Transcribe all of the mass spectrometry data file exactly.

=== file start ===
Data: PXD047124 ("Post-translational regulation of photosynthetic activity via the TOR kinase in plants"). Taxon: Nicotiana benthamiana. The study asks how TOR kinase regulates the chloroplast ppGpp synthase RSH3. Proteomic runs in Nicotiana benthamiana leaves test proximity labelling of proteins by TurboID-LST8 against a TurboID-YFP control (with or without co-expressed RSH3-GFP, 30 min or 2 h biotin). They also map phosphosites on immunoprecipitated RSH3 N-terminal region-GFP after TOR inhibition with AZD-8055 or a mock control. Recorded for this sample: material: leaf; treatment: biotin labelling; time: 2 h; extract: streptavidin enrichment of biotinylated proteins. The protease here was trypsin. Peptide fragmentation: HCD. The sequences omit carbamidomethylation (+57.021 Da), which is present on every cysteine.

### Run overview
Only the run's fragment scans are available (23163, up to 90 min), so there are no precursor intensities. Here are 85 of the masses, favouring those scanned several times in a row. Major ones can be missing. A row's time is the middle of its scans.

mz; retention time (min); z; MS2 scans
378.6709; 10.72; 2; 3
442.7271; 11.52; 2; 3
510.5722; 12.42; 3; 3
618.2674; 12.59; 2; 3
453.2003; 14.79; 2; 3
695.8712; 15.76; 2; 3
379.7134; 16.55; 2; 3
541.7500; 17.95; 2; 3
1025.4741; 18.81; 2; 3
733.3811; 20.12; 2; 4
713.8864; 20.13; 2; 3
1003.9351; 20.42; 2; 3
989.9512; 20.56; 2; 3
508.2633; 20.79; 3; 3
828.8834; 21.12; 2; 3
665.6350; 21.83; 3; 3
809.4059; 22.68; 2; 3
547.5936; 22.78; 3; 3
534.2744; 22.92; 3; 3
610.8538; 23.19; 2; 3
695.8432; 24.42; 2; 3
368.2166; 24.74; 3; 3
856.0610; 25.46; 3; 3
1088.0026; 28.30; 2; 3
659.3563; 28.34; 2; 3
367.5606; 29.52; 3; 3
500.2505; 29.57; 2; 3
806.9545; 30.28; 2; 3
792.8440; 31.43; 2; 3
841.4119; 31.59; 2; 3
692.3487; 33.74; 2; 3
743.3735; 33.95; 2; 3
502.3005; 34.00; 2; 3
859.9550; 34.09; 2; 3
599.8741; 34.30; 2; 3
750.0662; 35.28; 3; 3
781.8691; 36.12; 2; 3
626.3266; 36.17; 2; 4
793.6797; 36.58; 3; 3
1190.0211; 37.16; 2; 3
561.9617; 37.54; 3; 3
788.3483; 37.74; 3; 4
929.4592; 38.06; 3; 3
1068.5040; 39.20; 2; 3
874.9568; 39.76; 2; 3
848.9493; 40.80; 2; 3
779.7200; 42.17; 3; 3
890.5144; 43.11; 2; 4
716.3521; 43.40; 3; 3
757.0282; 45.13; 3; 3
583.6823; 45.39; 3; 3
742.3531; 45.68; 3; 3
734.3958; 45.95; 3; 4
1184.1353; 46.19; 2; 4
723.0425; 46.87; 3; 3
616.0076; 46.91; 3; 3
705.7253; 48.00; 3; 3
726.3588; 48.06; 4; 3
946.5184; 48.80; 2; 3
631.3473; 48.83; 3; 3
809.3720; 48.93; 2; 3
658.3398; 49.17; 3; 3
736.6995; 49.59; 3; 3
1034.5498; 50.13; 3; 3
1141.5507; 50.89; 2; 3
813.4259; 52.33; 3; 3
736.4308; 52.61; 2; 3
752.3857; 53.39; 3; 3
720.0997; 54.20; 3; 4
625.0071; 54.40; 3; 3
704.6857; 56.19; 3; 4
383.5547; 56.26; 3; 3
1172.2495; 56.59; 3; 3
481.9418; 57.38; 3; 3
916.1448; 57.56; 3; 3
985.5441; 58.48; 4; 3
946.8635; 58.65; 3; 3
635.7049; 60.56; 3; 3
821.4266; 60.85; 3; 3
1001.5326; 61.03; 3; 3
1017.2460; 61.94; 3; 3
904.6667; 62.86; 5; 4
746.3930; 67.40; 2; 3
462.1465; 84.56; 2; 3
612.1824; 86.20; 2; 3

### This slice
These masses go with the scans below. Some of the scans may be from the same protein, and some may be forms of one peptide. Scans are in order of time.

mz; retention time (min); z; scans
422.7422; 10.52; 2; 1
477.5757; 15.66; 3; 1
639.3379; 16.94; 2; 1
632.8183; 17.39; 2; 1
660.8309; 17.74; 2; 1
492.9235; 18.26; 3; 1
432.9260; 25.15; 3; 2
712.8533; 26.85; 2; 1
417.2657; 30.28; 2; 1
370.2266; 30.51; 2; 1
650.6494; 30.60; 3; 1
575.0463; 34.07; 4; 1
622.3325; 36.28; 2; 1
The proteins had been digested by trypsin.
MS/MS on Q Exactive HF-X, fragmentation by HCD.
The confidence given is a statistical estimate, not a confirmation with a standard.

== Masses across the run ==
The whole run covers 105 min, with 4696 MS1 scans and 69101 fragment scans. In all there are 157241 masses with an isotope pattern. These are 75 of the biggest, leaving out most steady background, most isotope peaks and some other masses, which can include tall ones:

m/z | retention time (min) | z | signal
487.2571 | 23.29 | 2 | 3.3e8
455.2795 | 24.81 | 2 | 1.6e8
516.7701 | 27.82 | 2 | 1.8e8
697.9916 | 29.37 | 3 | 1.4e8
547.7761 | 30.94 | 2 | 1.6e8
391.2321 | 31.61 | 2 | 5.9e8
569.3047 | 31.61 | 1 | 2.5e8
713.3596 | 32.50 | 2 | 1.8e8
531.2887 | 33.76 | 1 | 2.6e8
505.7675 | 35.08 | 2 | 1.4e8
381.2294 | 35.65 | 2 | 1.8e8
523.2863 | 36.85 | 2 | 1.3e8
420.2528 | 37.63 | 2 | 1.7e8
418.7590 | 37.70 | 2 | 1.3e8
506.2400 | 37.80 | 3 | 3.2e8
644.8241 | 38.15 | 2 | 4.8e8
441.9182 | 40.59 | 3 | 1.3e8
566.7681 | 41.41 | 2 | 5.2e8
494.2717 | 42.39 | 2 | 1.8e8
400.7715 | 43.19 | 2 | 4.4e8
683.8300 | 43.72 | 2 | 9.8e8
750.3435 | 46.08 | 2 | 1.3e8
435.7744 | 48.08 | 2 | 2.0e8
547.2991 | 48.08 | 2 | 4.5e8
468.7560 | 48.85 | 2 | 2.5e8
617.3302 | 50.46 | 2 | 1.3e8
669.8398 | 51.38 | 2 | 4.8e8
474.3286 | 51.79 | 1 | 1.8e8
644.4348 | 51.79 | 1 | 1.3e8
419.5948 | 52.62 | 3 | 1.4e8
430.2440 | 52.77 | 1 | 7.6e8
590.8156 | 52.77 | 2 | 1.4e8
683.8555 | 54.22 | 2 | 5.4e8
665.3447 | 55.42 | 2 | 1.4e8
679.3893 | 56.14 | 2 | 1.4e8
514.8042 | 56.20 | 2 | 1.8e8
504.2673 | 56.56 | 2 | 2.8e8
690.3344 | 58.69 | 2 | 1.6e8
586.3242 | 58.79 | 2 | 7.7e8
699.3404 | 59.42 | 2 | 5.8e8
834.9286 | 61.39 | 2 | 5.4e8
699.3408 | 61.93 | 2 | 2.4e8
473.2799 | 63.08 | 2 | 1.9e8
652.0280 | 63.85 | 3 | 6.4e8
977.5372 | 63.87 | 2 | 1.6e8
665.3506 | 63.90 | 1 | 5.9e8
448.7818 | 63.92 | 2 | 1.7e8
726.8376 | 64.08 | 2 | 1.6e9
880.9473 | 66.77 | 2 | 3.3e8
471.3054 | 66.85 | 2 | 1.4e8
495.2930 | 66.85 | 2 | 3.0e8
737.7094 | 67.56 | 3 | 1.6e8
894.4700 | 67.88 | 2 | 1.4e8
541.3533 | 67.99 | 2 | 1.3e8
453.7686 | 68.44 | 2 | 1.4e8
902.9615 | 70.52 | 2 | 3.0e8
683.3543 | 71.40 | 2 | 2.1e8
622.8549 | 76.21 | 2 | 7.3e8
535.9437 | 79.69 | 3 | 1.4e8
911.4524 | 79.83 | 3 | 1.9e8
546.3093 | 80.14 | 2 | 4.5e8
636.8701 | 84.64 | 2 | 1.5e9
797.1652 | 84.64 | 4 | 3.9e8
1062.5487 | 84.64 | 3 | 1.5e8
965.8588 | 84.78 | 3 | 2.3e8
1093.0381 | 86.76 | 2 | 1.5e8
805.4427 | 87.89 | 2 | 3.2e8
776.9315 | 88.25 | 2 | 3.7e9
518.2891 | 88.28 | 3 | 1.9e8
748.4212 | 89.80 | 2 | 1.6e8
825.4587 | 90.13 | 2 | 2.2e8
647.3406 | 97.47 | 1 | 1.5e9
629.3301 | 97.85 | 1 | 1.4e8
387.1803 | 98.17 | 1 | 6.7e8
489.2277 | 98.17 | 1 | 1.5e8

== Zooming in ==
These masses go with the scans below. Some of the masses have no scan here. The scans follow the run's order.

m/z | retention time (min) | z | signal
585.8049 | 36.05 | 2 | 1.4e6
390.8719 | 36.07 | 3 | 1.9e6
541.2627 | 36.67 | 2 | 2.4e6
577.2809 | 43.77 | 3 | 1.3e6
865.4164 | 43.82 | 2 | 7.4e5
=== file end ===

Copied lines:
Data: PXD047124 ("Post-translational regulation of photosynthetic activity via the TOR kinase in plants"). Taxon: Nicotiana benthamiana. The study asks how TOR kinase regulates the chloroplast ppGpp synthase RSH3. Proteomic runs in Nicotiana benthamiana leaves test proximity labelling of proteins by TurboID-LST8 against a TurboID-YFP control (with or without co-expressed RSH3-GFP, 30 min or 2 h biotin). They also map phosphosites on immunoprecipitated RSH3 N-terminal region-GFP after TOR inhibition with AZD-8055 or a mock control. Recorded for this sample: material: leaf; treatment: biotin labelling; time: 2 h; extract: streptavidin enrichment of biotinylated proteins. The protease here was trypsin. Peptide fragmentation: HCD. The sequences omit carbamidomethylation (+57.021 Da), which is present on every cysteine.

### Run overview
Only the run's fragment scans are available (23163, up to 90 min), so there are no precursor intensities. Here are 85 of the masses, favouring those scanned several times in a row. Major ones can be missing. A row's time is the middle of its scans.

mz; retention time (min); z; MS2 scans
378.6709; 10.72; 2; 3
442.7271; 11.52; 2; 3
510.5722; 12.42; 3; 3
618.2674; 12.59; 2; 3
453.2003; 14.79; 2; 3
695.8712; 15.76; 2; 3
379.7134; 16.55; 2; 3
541.7500; 17.95; 2; 3
1025.4741; 18.81; 2; 3
733.3811; 20.12; 2; 4
713.8864; 20.13; 2; 3
1003.9351; 20.42; 2; 3
989.9512; 20.56; 2; 3
508.2633; 20.79; 3; 3
828.8834; 21.12; 2; 3
665.6350; 21.83; 3; 3
809.4059; 22.68; 2; 3
547.5936; 22.78; 3; 3
534.2744; 22.92; 3; 3
610.8538; 23.19; 2; 3
695.8432; 24.42; 2; 3
368.2166; 24.74; 3; 3
856.0610; 25.46; 3; 3
1088.0026; 28.30; 2; 3
659.3563; 28.34; 2; 3
367.5606; 29.52; 3; 3
500.2505; 29.57; 2; 3
806.9545; 30.28; 2; 3
792.8440; 31.43; 2; 3
841.4119; 31.59; 2; 3
692.3487; 33.74; 2; 3
743.3735; 33.95; 2; 3
502.3005; 34.00; 2; 3
859.9550; 34.09; 2; 3
599.8741; 34.30; 2; 3
750.0662; 35.28; 3; 3
781.8691; 36.12; 2; 3
626.3266; 36.17; 2; 4
793.6797; 36.58; 3; 3
1190.0211; 37.16; 2; 3
561.9617; 37.54; 3; 3
788.3483; 37.74; 3; 4
929.4592; 38.06; 3; 3
1068.5040; 39.20; 2; 3
874.9568; 39.76; 2; 3
848.9493; 40.80; 2; 3
779.7200; 42.17; 3; 3
890.5144; 43.11; 2; 4
716.3521; 43.40; 3; 3
757.0282; 45.13; 3; 3
583.6823; 45.39; 3; 3
742.3531; 45.68; 3; 3
734.3958; 45.95; 3; 4
1184.1353; 46.19; 2; 4
723.0425; 46.87; 3; 3
616.0076; 46.91; 3; 3
705.7253; 48.00; 3; 3
726.3588; 48.06; 4; 3
946.5184; 48.80; 2; 3
631.3473; 48.83; 3; 3
809.3720; 48.93; 2; 3
658.3398; 49.17; 3; 3
736.6995; 49.59; 3; 3
1034.5498; 50.13; 3; 3
1141.5507; 50.89; 2; 3
813.4259; 52.33; 3; 3
736.4308; 52.61; 2; 3
752.3857; 53.39; 3; 3
720.0997; 54.20; 3; 4
625.0071; 54.40; 3; 3
704.6857; 56.19; 3; 4
383.5547; 56.26; 3; 3
1172.2495; 56.59; 3; 3
481.9418; 57.38; 3; 3
916.1448; 57.56; 3; 3
985.5441; 58.48; 4; 3
946.8635; 58.65; 3; 3
635.7049; 60.56; 3; 3
821.4266; 60.85; 3; 3
1001.5326; 61.03; 3; 3
1017.2460; 61.94; 3; 3
904.6667; 62.86; 5; 4
746.3930; 67.40; 2; 3
462.1465; 84.56; 2; 3
612.1824; 86.20; 2; 3

### This slice
These masses go with the scans below. Some of the scans may be from the same protein, and some may be forms of one peptide. Scans are in order of time.

mz; retention time (min); z; scans
422.7422; 10.52; 2; 1
477.5757; 15.66; 3; 1
639.3379; 16.94; 2; 1
632.8183; 17.39; 2; 1
660.8309; 17.74; 2; 1
492.9235; 18.26; 3; 1
432.9260; 25.15; 3; 2
712.8533; 26.85; 2; 1
417.2657; 30.28; 2; 1
370.2266; 30.51; 2; 1
650.6494; 30.60; 3; 1
575.0463; 34.07; 4; 1
622.3325; 36.28; 2; 1
The proteins had been digested by trypsin.
MS/MS on Q Exactive HF-X, fragmentation by HCD.
The confidence given is a statistical estimate, not a confirmation with a standard.

== Masses across the run ==
The whole run covers 105 min, with 4696 MS1 scans and 69101 fragment scans. In all there are 157241 masses with an isotope pattern. These are 75 of the biggest, leaving out most steady background, most isotope peaks and some other masses, which can include tall ones:

m/z | retention time (min) | z | signal
487.2571 | 23.29 | 2 | 3.3e8
455.2795 | 24.81 | 2 | 1.6e8
516.7701 | 27.82 | 2 | 1.8e8
697.9916 | 29.37 | 3 | 1.4e8
547.7761 | 30.94 | 2 | 1.6e8
391.2321 | 31.61 | 2 | 5.9e8
569.3047 | 31.61 | 1 | 2.5e8
713.3596 | 32.50 | 2 | 1.8e8
531.2887 | 33.76 | 1 | 2.6e8
505.7675 | 35.08 | 2 | 1.4e8
381.2294 | 35.65 | 2 | 1.8e8
523.2863 | 36.85 | 2 | 1.3e8
420.2528 | 37.63 | 2 | 1.7e8
418.7590 | 37.70 | 2 | 1.3e8
506.2400 | 37.80 | 3 | 3.2e8
644.8241 | 38.15 | 2 | 4.8e8
441.9182 | 40.59 | 3 | 1.3e8
566.7681 | 41.41 | 2 | 5.2e8
494.2717 | 42.39 | 2 | 1.8e8
400.7715 | 43.19 | 2 | 4.4e8
683.8300 | 43.72 | 2 | 9.8e8
750.3435 | 46.08 | 2 | 1.3e8
435.7744 | 48.08 | 2 | 2.0e8
547.2991 | 48.08 | 2 | 4.5e8
468.7560 | 48.85 | 2 | 2.5e8
617.3302 | 50.46 | 2 | 1.3e8
669.8398 | 51.38 | 2 | 4.8e8
474.3286 | 51.79 | 1 | 1.8e8
644.4348 | 51.79 | 1 | 1.3e8
419.5948 | 52.62 | 3 | 1.4e8
430.2440 | 52.77 | 1 | 7.6e8
590.8156 | 52.77 | 2 | 1.4e8
683.8555 | 54.22 | 2 | 5.4e8
665.3447 | 55.42 | 2 | 1.4e8
679.3893 | 56.14 | 2 | 1.4e8
514.8042 | 56.20 | 2 | 1.8e8
504.2673 | 56.56 | 2 | 2.8e8
690.3344 | 58.69 | 2 | 1.6e8
586.3242 | 58.79 | 2 | 7.7e8
699.3404 | 59.42 | 2 | 5.8e8
834.9286 | 61.39 | 2 | 5.4e8
699.3408 | 61.93 | 2 | 2.4e8
473.2799 | 63.08 | 2 | 1.9e8
652.0280 | 63.85 | 3 | 6.4e8
977.5372 | 63.87 | 2 | 1.6e8
665.3506 | 63.90 | 1 | 5.9e8
448.7818 | 63.92 | 2 | 1.7e8
726.8376 | 64.08 | 2 | 1.6e9
880.9473 | 66.77 | 2 | 3.3e8
471.3054 | 66.85 | 2 | 1.4e8
495.2930 | 66.85 | 2 | 3.0e8
737.7094 | 67.56 | 3 | 1.6e8
894.4700 | 67.88 | 2 | 1.4e8
541.3533 | 67.99 | 2 | 1.3e8
453.7686 | 68.44 | 2 | 1.4e8
902.9615 | 70.52 | 2 | 3.0e8
683.3543 | 71.40 | 2 | 2.1e8
622.8549 | 76.21 | 2 | 7.3e8
535.9437 | 79.69 | 3 | 1.4e8
911.4524 | 79.83 | 3 | 1.9e8
546.3093 | 80.14 | 2 | 4.5e8
636.8701 | 84.64 | 2 | 1.5e9
797.1652 | 84.64 | 4 | 3.9e8
1062.5487 | 84.64 | 3 | 1.5e8
965.8588 | 84.78 | 3 | 2.3e8
1093.0381 | 86.76 | 2 | 1.5e8
805.4427 | 87.89 | 2 | 3.2e8
776.9315 | 88.25 | 2 | 3.7e9
518.2891 | 88.28 | 3 | 1.9e8
748.4212 | 89.80 | 2 | 1.6e8
825.4587 | 90.13 | 2 | 2.2e8
647.3406 | 97.47 | 1 | 1.5e9
629.3301 | 97.85 | 1 | 1.4e8
387.1803 | 98.17 | 1 | 6.7e8
489.2277 | 98.17 | 1 | 1.5e8

== Zooming in ==
These masses go with the scans below. Some of the masses have no scan here. The scans follow the run's order.

m/z | retention time (min) | z | signal
585.8049 | 36.05 | 2 | 1.4e6
390.8719 | 36.07 | 3 | 1.9e6
541.2627 | 36.67 | 2 | 2.4e6
577.2809 | 43.77 | 3 | 1.3e6
865.4164 | 43.82 | 2 | 7.4e5